Six Characteristics of Award-Winning Outage Communications – Part Three: Metrics and Agility

By Russ Henderson, Senior Research Manager –

In part one this three-part blog series, we discussed the importance of strategy and internal organization for building an exceptional outage communications program. In part two, we talked about the need to provide information through customers’ most-preferred channels as well as leverage a variety of tactics during major events.

Now, let’s discuss the last two characteristics of award-winning outage communications programs.

Measure success within the context of the customer experience

When I first started researching outage communications in the utility industry for Chartwell a decade ago this month, most utilities rarely sought feedback from customers. Aside from leveraging J.D. Power, the most common method for tracking success with outage communications was a large survey conducted annually by the utility that asked customers about a huge number of customer touchpoints.

The shortcomings of this method are obvious, today. Customers were being asked about outages that might have happened many months ago, leading to data that wasn’t very reliable or actionable. In fact, some utilities correlated customers’ recollections of outage events with actual operational data and found that they did not match up remotely.

That’s why it is no surprise that the fastest-growing method of gathering customer data, today, is post-event surveys.  In 2015, just 13% were using post-event surveys. Now it’s about 61% and growing.

This makes sense, of course. Most utilities are now using at least one channel to send proactive push alerts to customers – whether text, email or voice. And it’s very easy to send a survey link along with a restore message.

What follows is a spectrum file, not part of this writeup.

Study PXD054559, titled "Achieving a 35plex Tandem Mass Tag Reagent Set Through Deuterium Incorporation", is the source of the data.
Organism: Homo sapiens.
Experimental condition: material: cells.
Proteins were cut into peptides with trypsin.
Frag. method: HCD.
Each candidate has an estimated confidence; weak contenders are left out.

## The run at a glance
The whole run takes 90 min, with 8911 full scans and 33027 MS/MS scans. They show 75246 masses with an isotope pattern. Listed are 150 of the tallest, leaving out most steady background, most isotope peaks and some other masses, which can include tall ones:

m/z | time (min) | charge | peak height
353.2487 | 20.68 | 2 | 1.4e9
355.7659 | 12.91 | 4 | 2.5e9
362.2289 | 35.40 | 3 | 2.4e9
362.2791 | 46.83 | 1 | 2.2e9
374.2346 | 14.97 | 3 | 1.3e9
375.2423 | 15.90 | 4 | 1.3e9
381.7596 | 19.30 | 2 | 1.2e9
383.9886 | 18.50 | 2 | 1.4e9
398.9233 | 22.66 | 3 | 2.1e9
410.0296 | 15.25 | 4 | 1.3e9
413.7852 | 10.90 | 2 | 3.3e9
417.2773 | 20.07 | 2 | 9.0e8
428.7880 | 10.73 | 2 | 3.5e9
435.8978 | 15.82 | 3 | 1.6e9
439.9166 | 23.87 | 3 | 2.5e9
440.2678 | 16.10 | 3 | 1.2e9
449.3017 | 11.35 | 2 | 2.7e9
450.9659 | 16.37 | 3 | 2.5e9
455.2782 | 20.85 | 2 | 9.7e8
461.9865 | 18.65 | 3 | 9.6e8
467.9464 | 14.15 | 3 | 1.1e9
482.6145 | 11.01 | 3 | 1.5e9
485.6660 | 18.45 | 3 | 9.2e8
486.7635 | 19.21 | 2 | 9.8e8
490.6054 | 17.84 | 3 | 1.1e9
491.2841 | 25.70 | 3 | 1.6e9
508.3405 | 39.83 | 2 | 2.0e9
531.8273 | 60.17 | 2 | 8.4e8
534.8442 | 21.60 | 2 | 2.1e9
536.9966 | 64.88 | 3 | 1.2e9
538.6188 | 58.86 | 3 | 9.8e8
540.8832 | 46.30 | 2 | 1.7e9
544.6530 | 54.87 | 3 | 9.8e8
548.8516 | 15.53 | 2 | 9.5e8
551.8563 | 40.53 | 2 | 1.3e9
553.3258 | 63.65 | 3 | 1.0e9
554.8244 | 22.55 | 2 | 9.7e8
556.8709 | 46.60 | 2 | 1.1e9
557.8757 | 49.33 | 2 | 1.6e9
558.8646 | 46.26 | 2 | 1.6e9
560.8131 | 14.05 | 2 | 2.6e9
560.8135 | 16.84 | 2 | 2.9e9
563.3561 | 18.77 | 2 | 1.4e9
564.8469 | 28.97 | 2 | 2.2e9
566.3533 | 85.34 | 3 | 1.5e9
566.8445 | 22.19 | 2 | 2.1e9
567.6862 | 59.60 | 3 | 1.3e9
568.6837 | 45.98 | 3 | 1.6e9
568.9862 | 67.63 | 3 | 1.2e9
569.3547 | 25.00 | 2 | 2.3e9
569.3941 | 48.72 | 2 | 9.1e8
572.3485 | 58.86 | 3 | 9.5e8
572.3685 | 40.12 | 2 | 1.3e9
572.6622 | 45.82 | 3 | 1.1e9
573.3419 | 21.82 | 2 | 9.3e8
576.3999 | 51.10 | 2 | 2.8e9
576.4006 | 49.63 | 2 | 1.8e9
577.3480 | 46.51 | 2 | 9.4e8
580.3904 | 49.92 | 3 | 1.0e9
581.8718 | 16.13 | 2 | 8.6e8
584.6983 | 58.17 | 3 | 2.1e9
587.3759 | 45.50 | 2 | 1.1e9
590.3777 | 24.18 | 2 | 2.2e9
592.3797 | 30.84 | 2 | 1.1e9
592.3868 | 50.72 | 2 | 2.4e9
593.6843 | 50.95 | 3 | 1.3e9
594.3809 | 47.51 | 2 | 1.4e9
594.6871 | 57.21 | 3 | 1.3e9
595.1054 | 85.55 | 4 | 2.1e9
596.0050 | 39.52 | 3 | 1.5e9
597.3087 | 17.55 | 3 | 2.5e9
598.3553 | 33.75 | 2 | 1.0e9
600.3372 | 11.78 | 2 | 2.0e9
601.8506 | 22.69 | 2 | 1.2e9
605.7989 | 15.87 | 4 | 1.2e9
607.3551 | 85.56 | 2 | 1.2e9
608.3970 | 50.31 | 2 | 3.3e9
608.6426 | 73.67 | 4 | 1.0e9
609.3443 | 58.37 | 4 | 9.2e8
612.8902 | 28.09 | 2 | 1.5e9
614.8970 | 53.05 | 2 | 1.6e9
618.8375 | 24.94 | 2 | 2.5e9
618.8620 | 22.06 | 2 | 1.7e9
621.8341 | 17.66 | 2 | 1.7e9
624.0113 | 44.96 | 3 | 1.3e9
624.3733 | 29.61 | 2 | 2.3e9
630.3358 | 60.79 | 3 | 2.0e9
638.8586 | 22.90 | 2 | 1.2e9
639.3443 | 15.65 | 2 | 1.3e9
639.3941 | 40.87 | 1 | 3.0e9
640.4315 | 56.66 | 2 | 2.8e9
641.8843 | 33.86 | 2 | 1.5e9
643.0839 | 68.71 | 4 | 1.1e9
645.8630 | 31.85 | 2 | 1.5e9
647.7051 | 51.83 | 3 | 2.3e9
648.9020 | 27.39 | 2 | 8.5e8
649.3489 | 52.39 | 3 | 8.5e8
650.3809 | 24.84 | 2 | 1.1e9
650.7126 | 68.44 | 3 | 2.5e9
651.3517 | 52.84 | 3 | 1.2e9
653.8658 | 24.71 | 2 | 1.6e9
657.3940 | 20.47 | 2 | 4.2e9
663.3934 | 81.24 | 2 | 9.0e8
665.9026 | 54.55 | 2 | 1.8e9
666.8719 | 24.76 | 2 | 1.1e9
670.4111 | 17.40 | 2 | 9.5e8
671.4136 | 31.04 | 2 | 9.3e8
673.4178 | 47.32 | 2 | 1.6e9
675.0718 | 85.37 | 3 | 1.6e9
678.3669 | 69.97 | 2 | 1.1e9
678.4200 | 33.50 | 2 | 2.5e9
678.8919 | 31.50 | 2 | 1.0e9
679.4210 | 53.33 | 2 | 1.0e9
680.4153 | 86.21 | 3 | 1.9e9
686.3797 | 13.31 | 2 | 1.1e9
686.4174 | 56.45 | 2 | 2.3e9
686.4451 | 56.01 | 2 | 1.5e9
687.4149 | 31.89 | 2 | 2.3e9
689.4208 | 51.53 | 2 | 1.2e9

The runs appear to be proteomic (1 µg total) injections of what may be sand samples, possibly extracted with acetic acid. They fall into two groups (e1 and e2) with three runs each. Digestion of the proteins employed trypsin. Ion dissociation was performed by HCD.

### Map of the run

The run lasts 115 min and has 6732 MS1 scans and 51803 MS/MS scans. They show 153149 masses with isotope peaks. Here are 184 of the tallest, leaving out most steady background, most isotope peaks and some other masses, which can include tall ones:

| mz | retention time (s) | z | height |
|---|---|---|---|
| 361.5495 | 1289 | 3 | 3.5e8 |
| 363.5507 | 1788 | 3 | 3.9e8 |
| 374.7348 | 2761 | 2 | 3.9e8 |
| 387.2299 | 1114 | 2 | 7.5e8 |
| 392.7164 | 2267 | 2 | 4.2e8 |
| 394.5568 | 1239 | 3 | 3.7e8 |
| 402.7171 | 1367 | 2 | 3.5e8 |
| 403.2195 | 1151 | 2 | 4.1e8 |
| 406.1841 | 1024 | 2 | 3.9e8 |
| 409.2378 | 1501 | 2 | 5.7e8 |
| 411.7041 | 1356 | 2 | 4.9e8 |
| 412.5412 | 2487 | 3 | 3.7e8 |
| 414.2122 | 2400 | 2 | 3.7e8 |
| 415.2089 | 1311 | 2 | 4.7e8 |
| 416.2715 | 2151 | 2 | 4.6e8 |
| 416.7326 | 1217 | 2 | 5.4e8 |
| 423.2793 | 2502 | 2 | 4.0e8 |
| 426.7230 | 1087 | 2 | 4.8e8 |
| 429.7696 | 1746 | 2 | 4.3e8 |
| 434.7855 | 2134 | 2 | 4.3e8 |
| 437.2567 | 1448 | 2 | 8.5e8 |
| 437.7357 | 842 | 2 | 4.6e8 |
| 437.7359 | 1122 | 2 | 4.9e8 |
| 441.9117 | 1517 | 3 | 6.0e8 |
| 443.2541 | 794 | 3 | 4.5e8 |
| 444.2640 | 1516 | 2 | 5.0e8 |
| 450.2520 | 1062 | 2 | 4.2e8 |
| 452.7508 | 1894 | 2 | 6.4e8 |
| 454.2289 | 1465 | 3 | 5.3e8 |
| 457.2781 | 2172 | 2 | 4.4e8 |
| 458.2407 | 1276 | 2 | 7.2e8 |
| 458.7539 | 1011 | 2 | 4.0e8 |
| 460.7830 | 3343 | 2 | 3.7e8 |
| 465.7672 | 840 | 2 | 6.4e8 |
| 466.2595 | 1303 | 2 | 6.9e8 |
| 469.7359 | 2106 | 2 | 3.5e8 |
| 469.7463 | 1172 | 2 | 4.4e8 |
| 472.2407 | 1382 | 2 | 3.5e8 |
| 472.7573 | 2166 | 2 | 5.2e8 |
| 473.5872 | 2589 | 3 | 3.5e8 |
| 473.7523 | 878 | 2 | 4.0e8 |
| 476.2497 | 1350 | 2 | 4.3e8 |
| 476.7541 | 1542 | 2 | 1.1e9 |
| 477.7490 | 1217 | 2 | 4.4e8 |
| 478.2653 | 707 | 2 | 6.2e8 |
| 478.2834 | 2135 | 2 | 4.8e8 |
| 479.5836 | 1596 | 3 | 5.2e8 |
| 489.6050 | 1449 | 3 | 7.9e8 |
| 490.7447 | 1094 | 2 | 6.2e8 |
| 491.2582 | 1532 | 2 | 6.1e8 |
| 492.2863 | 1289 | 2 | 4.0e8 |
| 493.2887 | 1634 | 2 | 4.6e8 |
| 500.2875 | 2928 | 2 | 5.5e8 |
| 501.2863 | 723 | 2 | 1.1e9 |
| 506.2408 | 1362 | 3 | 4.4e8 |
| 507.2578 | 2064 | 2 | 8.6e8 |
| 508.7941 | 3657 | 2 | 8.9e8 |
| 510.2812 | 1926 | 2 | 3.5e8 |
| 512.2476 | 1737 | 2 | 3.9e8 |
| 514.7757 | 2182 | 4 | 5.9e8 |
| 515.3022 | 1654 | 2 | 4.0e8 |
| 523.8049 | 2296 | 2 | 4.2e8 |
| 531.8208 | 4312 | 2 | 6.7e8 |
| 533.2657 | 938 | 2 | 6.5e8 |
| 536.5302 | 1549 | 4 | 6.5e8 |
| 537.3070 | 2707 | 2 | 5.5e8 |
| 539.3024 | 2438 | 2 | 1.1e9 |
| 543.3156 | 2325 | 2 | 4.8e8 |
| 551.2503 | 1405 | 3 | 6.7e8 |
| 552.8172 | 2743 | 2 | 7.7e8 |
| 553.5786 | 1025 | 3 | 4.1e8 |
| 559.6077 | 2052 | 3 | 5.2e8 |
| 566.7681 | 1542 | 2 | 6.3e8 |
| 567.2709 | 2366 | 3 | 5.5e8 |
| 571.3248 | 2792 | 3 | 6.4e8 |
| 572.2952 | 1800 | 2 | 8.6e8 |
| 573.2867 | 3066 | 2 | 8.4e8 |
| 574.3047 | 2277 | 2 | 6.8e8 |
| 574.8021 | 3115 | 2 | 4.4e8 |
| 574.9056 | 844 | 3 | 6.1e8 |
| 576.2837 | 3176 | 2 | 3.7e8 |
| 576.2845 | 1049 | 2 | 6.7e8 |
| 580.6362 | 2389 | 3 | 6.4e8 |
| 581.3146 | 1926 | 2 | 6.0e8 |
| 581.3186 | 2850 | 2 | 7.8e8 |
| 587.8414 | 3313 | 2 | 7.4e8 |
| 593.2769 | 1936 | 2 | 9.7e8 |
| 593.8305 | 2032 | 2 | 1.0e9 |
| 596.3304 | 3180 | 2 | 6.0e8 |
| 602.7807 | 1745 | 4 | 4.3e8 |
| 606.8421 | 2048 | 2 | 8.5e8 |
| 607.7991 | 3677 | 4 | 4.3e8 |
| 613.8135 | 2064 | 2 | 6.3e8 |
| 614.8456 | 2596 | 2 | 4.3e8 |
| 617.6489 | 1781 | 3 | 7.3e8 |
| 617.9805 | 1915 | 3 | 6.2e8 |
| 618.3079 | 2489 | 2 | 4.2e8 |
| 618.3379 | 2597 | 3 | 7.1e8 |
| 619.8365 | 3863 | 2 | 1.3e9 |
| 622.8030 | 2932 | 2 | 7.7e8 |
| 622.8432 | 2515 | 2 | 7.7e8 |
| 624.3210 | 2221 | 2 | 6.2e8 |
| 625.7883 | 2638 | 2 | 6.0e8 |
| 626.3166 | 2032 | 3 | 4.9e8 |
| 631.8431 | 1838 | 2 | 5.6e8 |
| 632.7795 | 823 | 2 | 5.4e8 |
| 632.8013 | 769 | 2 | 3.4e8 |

Even better, utilities are now getting good data from the customer because those memories are still fresh in their minds. If you ask customers about their satisfaction with their ETR accuracy, the data will be far more actionable for improving accuracy in the future.

Also, with a post-event survey you can be dynamic; you can change your questions if you want to measure changes you’ve made in your outage communications. For example, if you added crew status or changed your crew status messaging, you can see how those changes affect satisfaction in real time.

As a side note, I would be remiss if I didn’t mention that we at Chartwell are working on a pilot project with several utilities to develop a standardized post-event benchmarking survey that will enable participating utilities to benchmark against one another in outage communications. Please let us know if you’re interested in learning more.

Be agile

The utilities that have excelled in this challenging time over the past two years or so have shown a remarkable ability to be agile, to adapt to rapidly changing conditions, storms, wildfires, winter events, changing customer expectations and more. Having that real-time customer feedback is crucial for this, as well as having a cross-functional team that can act on this data immediately.

For example, with so many customers working from home and/or home schooling since the COVID lockdowns began last year, we have heard from utilities that customers

  • Have higher accuracy expectations for ETRs
  • Are less tolerant of updated ETRs
  • Are more sensitive to momentary outages and planned outages
  • Are more likely to enroll for push alerts if prompted

Agile utilities were able to respond to each of these quickly by changing their ETR messaging, reducing the number of updated ETRs and ramping up marketing for push alerts. A number of utilities are now updating their process for planned outages – a customer experience journey neglected by many until recently.

In order to respond to this decreased tolerance, Southern California Edison made a number of changes related to planned outages. The company is doing fewer planned outages at once and instead increasing the number of crews dedicated to them so that they can restore customers’ power more quickly.

SCE also changed the language the company uses to refer to planned outages. The company began calling them “essential” outages to convey the message that, if SCE doesn’t do the needed work now, it will only cause even longer-duration outages in the future.

Best practices like these, as well as lessons learned and new initiatives on the horizon, are discussed on a monthly basis by the members of Chartwell’s Outage Communications Leadership Council, which has been around for 15 years and comprises more than 50 leading utilities. To learn more about the council and how you can join the conversation, please feel free to contact me.